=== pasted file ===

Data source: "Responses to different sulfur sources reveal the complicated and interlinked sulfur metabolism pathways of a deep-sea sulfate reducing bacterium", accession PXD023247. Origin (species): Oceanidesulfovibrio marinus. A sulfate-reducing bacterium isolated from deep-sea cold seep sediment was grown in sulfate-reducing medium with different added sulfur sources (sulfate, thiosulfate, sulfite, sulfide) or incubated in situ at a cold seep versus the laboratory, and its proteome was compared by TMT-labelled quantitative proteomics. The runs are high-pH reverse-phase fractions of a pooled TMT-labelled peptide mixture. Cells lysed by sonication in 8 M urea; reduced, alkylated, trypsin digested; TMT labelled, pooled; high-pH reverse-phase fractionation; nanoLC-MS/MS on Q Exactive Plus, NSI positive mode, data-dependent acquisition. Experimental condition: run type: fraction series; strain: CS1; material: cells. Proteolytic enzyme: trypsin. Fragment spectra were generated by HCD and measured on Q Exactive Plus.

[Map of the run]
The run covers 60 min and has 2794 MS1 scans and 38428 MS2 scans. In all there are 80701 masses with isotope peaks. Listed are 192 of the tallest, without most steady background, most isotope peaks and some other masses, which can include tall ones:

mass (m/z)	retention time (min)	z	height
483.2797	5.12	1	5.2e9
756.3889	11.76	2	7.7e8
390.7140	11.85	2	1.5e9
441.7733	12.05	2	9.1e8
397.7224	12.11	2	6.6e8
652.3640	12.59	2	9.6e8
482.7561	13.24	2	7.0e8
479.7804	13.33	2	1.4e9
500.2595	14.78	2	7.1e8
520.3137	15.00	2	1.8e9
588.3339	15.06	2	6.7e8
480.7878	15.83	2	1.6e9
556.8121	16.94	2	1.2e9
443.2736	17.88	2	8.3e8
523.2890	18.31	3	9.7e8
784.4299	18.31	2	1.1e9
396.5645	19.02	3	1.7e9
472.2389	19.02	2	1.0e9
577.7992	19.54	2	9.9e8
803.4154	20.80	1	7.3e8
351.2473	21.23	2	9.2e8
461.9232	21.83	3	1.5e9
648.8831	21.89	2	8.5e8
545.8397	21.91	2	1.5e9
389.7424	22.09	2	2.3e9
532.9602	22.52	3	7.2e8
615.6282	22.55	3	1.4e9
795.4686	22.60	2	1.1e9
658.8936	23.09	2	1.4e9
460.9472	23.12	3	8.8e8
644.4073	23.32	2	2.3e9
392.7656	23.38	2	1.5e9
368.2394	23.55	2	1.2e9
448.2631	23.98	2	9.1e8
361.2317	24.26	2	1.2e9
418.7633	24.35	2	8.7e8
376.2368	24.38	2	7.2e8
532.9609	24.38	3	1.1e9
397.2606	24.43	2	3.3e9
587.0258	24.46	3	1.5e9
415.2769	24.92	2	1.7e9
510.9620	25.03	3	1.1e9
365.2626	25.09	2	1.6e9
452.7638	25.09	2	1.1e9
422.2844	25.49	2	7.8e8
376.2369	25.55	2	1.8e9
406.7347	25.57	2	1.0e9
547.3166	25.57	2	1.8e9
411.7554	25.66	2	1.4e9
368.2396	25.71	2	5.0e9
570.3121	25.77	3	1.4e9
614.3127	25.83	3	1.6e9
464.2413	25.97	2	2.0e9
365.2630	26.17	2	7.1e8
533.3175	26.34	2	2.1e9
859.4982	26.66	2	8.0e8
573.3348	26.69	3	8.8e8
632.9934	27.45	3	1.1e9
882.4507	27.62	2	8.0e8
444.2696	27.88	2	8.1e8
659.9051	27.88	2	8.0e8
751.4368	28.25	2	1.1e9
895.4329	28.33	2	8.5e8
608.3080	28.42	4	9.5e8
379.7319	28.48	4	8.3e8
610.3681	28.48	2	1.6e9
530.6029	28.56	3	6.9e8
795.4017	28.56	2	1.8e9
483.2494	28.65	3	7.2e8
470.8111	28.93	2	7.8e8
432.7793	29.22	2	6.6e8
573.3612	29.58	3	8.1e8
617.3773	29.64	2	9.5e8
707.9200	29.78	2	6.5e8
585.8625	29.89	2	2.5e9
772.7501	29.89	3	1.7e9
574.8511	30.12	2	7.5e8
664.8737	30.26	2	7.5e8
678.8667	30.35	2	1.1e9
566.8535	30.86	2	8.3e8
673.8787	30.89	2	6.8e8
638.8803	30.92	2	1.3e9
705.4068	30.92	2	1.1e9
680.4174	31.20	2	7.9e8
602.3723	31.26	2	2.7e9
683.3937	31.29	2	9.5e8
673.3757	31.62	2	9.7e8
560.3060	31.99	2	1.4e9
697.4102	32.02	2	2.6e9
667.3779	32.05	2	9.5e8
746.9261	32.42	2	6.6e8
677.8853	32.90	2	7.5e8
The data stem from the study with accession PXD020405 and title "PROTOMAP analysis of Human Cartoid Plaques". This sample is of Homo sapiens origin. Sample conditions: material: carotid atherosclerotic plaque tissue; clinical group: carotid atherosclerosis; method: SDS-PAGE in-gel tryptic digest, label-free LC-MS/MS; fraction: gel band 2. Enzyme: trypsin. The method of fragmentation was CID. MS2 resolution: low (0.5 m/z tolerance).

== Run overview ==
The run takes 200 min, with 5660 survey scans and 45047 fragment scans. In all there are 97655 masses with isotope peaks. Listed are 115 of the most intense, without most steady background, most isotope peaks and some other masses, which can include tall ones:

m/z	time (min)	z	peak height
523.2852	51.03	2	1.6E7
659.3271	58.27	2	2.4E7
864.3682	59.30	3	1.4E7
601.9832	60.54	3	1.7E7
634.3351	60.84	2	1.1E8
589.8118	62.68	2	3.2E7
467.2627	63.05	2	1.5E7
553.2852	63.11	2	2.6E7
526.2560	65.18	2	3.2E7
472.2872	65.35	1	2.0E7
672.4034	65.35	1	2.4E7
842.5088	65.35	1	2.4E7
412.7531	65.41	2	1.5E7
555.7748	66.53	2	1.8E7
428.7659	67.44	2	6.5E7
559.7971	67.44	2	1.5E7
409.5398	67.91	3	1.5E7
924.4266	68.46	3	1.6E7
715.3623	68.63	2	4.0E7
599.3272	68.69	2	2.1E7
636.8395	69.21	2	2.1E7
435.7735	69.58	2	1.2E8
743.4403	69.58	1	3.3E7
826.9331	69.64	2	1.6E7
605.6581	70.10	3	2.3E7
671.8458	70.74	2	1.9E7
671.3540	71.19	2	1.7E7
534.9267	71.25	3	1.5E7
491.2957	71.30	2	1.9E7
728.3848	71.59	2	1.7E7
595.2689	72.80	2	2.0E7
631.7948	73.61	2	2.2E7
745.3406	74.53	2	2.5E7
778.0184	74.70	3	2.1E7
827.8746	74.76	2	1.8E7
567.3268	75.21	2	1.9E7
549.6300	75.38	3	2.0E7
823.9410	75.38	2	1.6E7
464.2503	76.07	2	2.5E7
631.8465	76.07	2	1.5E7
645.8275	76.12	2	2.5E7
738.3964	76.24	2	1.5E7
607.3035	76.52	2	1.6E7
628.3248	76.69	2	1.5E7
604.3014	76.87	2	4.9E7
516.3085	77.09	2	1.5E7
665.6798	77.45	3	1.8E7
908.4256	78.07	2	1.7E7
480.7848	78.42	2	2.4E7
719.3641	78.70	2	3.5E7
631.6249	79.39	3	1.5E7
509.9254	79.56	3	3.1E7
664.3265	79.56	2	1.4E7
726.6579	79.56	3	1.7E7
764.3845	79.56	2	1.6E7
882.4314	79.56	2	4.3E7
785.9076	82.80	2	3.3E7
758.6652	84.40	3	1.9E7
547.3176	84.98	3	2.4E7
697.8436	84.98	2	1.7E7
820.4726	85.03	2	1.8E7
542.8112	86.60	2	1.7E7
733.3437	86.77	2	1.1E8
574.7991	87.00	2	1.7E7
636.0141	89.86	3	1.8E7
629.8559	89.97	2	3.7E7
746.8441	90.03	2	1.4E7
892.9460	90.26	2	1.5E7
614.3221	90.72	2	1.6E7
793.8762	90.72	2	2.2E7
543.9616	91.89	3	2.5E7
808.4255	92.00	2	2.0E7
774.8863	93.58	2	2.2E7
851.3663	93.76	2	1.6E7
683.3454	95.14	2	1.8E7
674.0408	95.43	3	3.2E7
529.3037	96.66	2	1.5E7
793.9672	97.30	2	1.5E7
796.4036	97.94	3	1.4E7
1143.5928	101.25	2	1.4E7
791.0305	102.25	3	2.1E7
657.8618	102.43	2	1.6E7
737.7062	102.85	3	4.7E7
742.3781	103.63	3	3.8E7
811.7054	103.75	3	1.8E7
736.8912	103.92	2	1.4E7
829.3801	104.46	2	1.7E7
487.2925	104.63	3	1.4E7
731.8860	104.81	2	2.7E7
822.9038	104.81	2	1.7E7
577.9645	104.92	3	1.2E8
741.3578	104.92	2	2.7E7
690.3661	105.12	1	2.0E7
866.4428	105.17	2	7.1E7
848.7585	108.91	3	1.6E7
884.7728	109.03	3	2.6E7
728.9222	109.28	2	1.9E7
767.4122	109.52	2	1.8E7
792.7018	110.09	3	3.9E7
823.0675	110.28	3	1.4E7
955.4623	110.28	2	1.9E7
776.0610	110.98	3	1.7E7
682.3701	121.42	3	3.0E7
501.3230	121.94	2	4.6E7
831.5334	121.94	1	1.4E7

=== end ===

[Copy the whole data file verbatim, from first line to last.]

Data source: "Responses to different sulfur sources reveal the complicated and interlinked sulfur metabolism pathways of a deep-sea sulfate reducing bacterium", accession PXD023247. Origin (species): Oceanidesulfovibrio marinus. A sulfate-reducing bacterium isolated from deep-sea cold seep sediment was grown in sulfate-reducing medium with different added sulfur sources (sulfate, thiosulfate, sulfite, sulfide) or incubated in situ at a cold seep versus the laboratory, and its proteome was compared by TMT-labelled quantitative proteomics. The runs are high-pH reverse-phase fractions of a pooled TMT-labelled peptide mixture. Cells lysed by sonication in 8 M urea; reduced, alkylated, trypsin digested; TMT labelled, pooled; high-pH reverse-phase fractionation; nanoLC-MS/MS on Q Exactive Plus, NSI positive mode, data-dependent acquisition. Experimental condition: run type: fraction series; strain: CS1; material: cells. Proteolytic enzyme: trypsin. Fragment spectra were generated by HCD and measured on Q Exactive Plus.

[Map of the run]
The run covers 60 min and has 2794 MS1 scans and 38428 MS2 scans. In all there are 80701 masses with isotope peaks. Listed are 192 of the tallest, without most steady background, most isotope peaks and some other masses, which can include tall ones:

mass (m/z)	retention time (min)	z	height
483.2797	5.12	1	5.2e9
756.3889	11.76	2	7.7e8
390.7140	11.85	2	1.5e9
441.7733	12.05	2	9.1e8
397.7224	12.11	2	6.6e8
652.3640	12.59	2	9.6e8
482.7561	13.24	2	7.0e8
479.7804	13.33	2	1.4e9
500.2595	14.78	2	7.1e8
520.3137	15.00	2	1.8e9
588.3339	15.06	2	6.7e8
480.7878	15.83	2	1.6e9
556.8121	16.94	2	1.2e9
443.2736	17.88	2	8.3e8
523.2890	18.31	3	9.7e8
784.4299	18.31	2	1.1e9
396.5645	19.02	3	1.7e9
472.2389	19.02	2	1.0e9
577.7992	19.54	2	9.9e8
803.4154	20.80	1	7.3e8
351.2473	21.23	2	9.2e8
461.9232	21.83	3	1.5e9
648.8831	21.89	2	8.5e8
545.8397	21.91	2	1.5e9
389.7424	22.09	2	2.3e9
532.9602	22.52	3	7.2e8
615.6282	22.55	3	1.4e9
795.4686	22.60	2	1.1e9
658.8936	23.09	2	1.4e9
460.9472	23.12	3	8.8e8
644.4073	23.32	2	2.3e9
392.7656	23.38	2	1.5e9
368.2394	23.55	2	1.2e9
448.2631	23.98	2	9.1e8
361.2317	24.26	2	1.2e9
418.7633	24.35	2	8.7e8
376.2368	24.38	2	7.2e8
532.9609	24.38	3	1.1e9
397.2606	24.43	2	3.3e9
587.0258	24.46	3	1.5e9
415.2769	24.92	2	1.7e9
510.9620	25.03	3	1.1e9
365.2626	25.09	2	1.6e9
452.7638	25.09	2	1.1e9
422.2844	25.49	2	7.8e8
376.2369	25.55	2	1.8e9
406.7347	25.57	2	1.0e9
547.3166	25.57	2	1.8e9
411.7554	25.66	2	1.4e9
368.2396	25.71	2	5.0e9
570.3121	25.77	3	1.4e9
614.3127	25.83	3	1.6e9
464.2413	25.97	2	2.0e9
365.2630	26.17	2	7.1e8
533.3175	26.34	2	2.1e9
859.4982	26.66	2	8.0e8
573.3348	26.69	3	8.8e8
632.9934	27.45	3	1.1e9
882.4507	27.62	2	8.0e8
444.2696	27.88	2	8.1e8
659.9051	27.88	2	8.0e8
751.4368	28.25	2	1.1e9
895.4329	28.33	2	8.5e8
608.3080	28.42	4	9.5e8
379.7319	28.48	4	8.3e8
610.3681	28.48	2	1.6e9
530.6029	28.56	3	6.9e8
795.4017	28.56	2	1.8e9
483.2494	28.65	3	7.2e8
470.8111	28.93	2	7.8e8
432.7793	29.22	2	6.6e8
573.3612	29.58	3	8.1e8
617.3773	29.64	2	9.5e8
707.9200	29.78	2	6.5e8
585.8625	29.89	2	2.5e9
772.7501	29.89	3	1.7e9
574.8511	30.12	2	7.5e8
664.8737	30.26	2	7.5e8
678.8667	30.35	2	1.1e9
566.8535	30.86	2	8.3e8
673.8787	30.89	2	6.8e8
638.8803	30.92	2	1.3e9
705.4068	30.92	2	1.1e9
680.4174	31.20	2	7.9e8
602.3723	31.26	2	2.7e9
683.3937	31.29	2	9.5e8
673.3757	31.62	2	9.7e8
560.3060	31.99	2	1.4e9
697.4102	32.02	2	2.6e9
667.3779	32.05	2	9.5e8
746.9261	32.42	2	6.6e8
677.8853	32.90	2	7.5e8
The data stem from the study with accession PXD020405 and title "PROTOMAP analysis of Human Cartoid Plaques". This sample is of Homo sapiens origin. Sample conditions: material: carotid atherosclerotic plaque tissue; clinical group: carotid atherosclerosis; method: SDS-PAGE in-gel tryptic digest, label-free LC-MS/MS; fraction: gel band 2. Enzyme: trypsin. The method of fragmentation was CID. MS2 resolution: low (0.5 m/z tolerance).

== Run overview ==
The run takes 200 min, with 5660 survey scans and 45047 fragment scans. In all there are 97655 masses with isotope peaks. Listed are 115 of the most intense, without most steady background, most isotope peaks and some other masses, which can include tall ones:

m/z	time (min)	z	peak height
523.2852	51.03	2	1.6E7
659.3271	58.27	2	2.4E7
864.3682	59.30	3	1.4E7
601.9832	60.54	3	1.7E7
634.3351	60.84	2	1.1E8
589.8118	62.68	2	3.2E7
467.2627	63.05	2	1.5E7
553.2852	63.11	2	2.6E7
526.2560	65.18	2	3.2E7
472.2872	65.35	1	2.0E7
672.4034	65.35	1	2.4E7
842.5088	65.35	1	2.4E7
412.7531	65.41	2	1.5E7
555.7748	66.53	2	1.8E7
428.7659	67.44	2	6.5E7
559.7971	67.44	2	1.5E7
409.5398	67.91	3	1.5E7
924.4266	68.46	3	1.6E7
715.3623	68.63	2	4.0E7
599.3272	68.69	2	2.1E7
636.8395	69.21	2	2.1E7
435.7735	69.58	2	1.2E8
743.4403	69.58	1	3.3E7
826.9331	69.64	2	1.6E7
605.6581	70.10	3	2.3E7
671.8458	70.74	2	1.9E7
671.3540	71.19	2	1.7E7
534.9267	71.25	3	1.5E7
491.2957	71.30	2	1.9E7
728.3848	71.59	2	1.7E7
595.2689	72.80	2	2.0E7
631.7948	73.61	2	2.2E7
745.3406	74.53	2	2.5E7
778.0184	74.70	3	2.1E7
827.8746	74.76	2	1.8E7
567.3268	75.21	2	1.9E7
549.6300	75.38	3	2.0E7
823.9410	75.38	2	1.6E7
464.2503	76.07	2	2.5E7
631.8465	76.07	2	1.5E7
645.8275	76.12	2	2.5E7
738.3964	76.24	2	1.5E7
607.3035	76.52	2	1.6E7
628.3248	76.69	2	1.5E7
604.3014	76.87	2	4.9E7
516.3085	77.09	2	1.5E7
665.6798	77.45	3	1.8E7
908.4256	78.07	2	1.7E7
480.7848	78.42	2	2.4E7
719.3641	78.70	2	3.5E7
631.6249	79.39	3	1.5E7
509.9254	79.56	3	3.1E7
664.3265	79.56	2	1.4E7
726.6579	79.56	3	1.7E7
764.3845	79.56	2	1.6E7
882.4314	79.56	2	4.3E7
785.9076	82.80	2	3.3E7
758.6652	84.40	3	1.9E7
547.3176	84.98	3	2.4E7
697.8436	84.98	2	1.7E7
820.4726	85.03	2	1.8E7
542.8112	86.60	2	1.7E7
733.3437	86.77	2	1.1E8
574.7991	87.00	2	1.7E7
636.0141	89.86	3	1.8E7
629.8559	89.97	2	3.7E7
746.8441	90.03	2	1.4E7
892.9460	90.26	2	1.5E7
614.3221	90.72	2	1.6E7
793.8762	90.72	2	2.2E7
543.9616	91.89	3	2.5E7
808.4255	92.00	2	2.0E7
774.8863	93.58	2	2.2E7
851.3663	93.76	2	1.6E7
683.3454	95.14	2	1.8E7
674.0408	95.43	3	3.2E7
529.3037	96.66	2	1.5E7
793.9672	97.30	2	1.5E7
796.4036	97.94	3	1.4E7
1143.5928	101.25	2	1.4E7
791.0305	102.25	3	2.1E7
657.8618	102.43	2	1.6E7
737.7062	102.85	3	4.7E7
742.3781	103.63	3	3.8E7
811.7054	103.75	3	1.8E7
736.8912	103.92	2	1.4E7
829.3801	104.46	2	1.7E7
487.2925	104.63	3	1.4E7
731.8860	104.81	2	2.7E7
822.9038	104.81	2	1.7E7
577.9645	104.92	3	1.2E8
741.3578	104.92	2	2.7E7
690.3661	105.12	1	2.0E7
866.4428	105.17	2	7.1E7
848.7585	108.91	3	1.6E7
884.7728	109.03	3	2.6E7
728.9222	109.28	2	1.9E7
767.4122	109.52	2	1.8E7
792.7018	110.09	3	3.9E7
823.0675	110.28	3	1.4E7
955.4623	110.28	2	1.9E7
776.0610	110.98	3	1.7E7
682.3701	121.42	3	3.0E7
501.3230	121.94	2	4.6E7
831.5334	121.94	1	1.4E7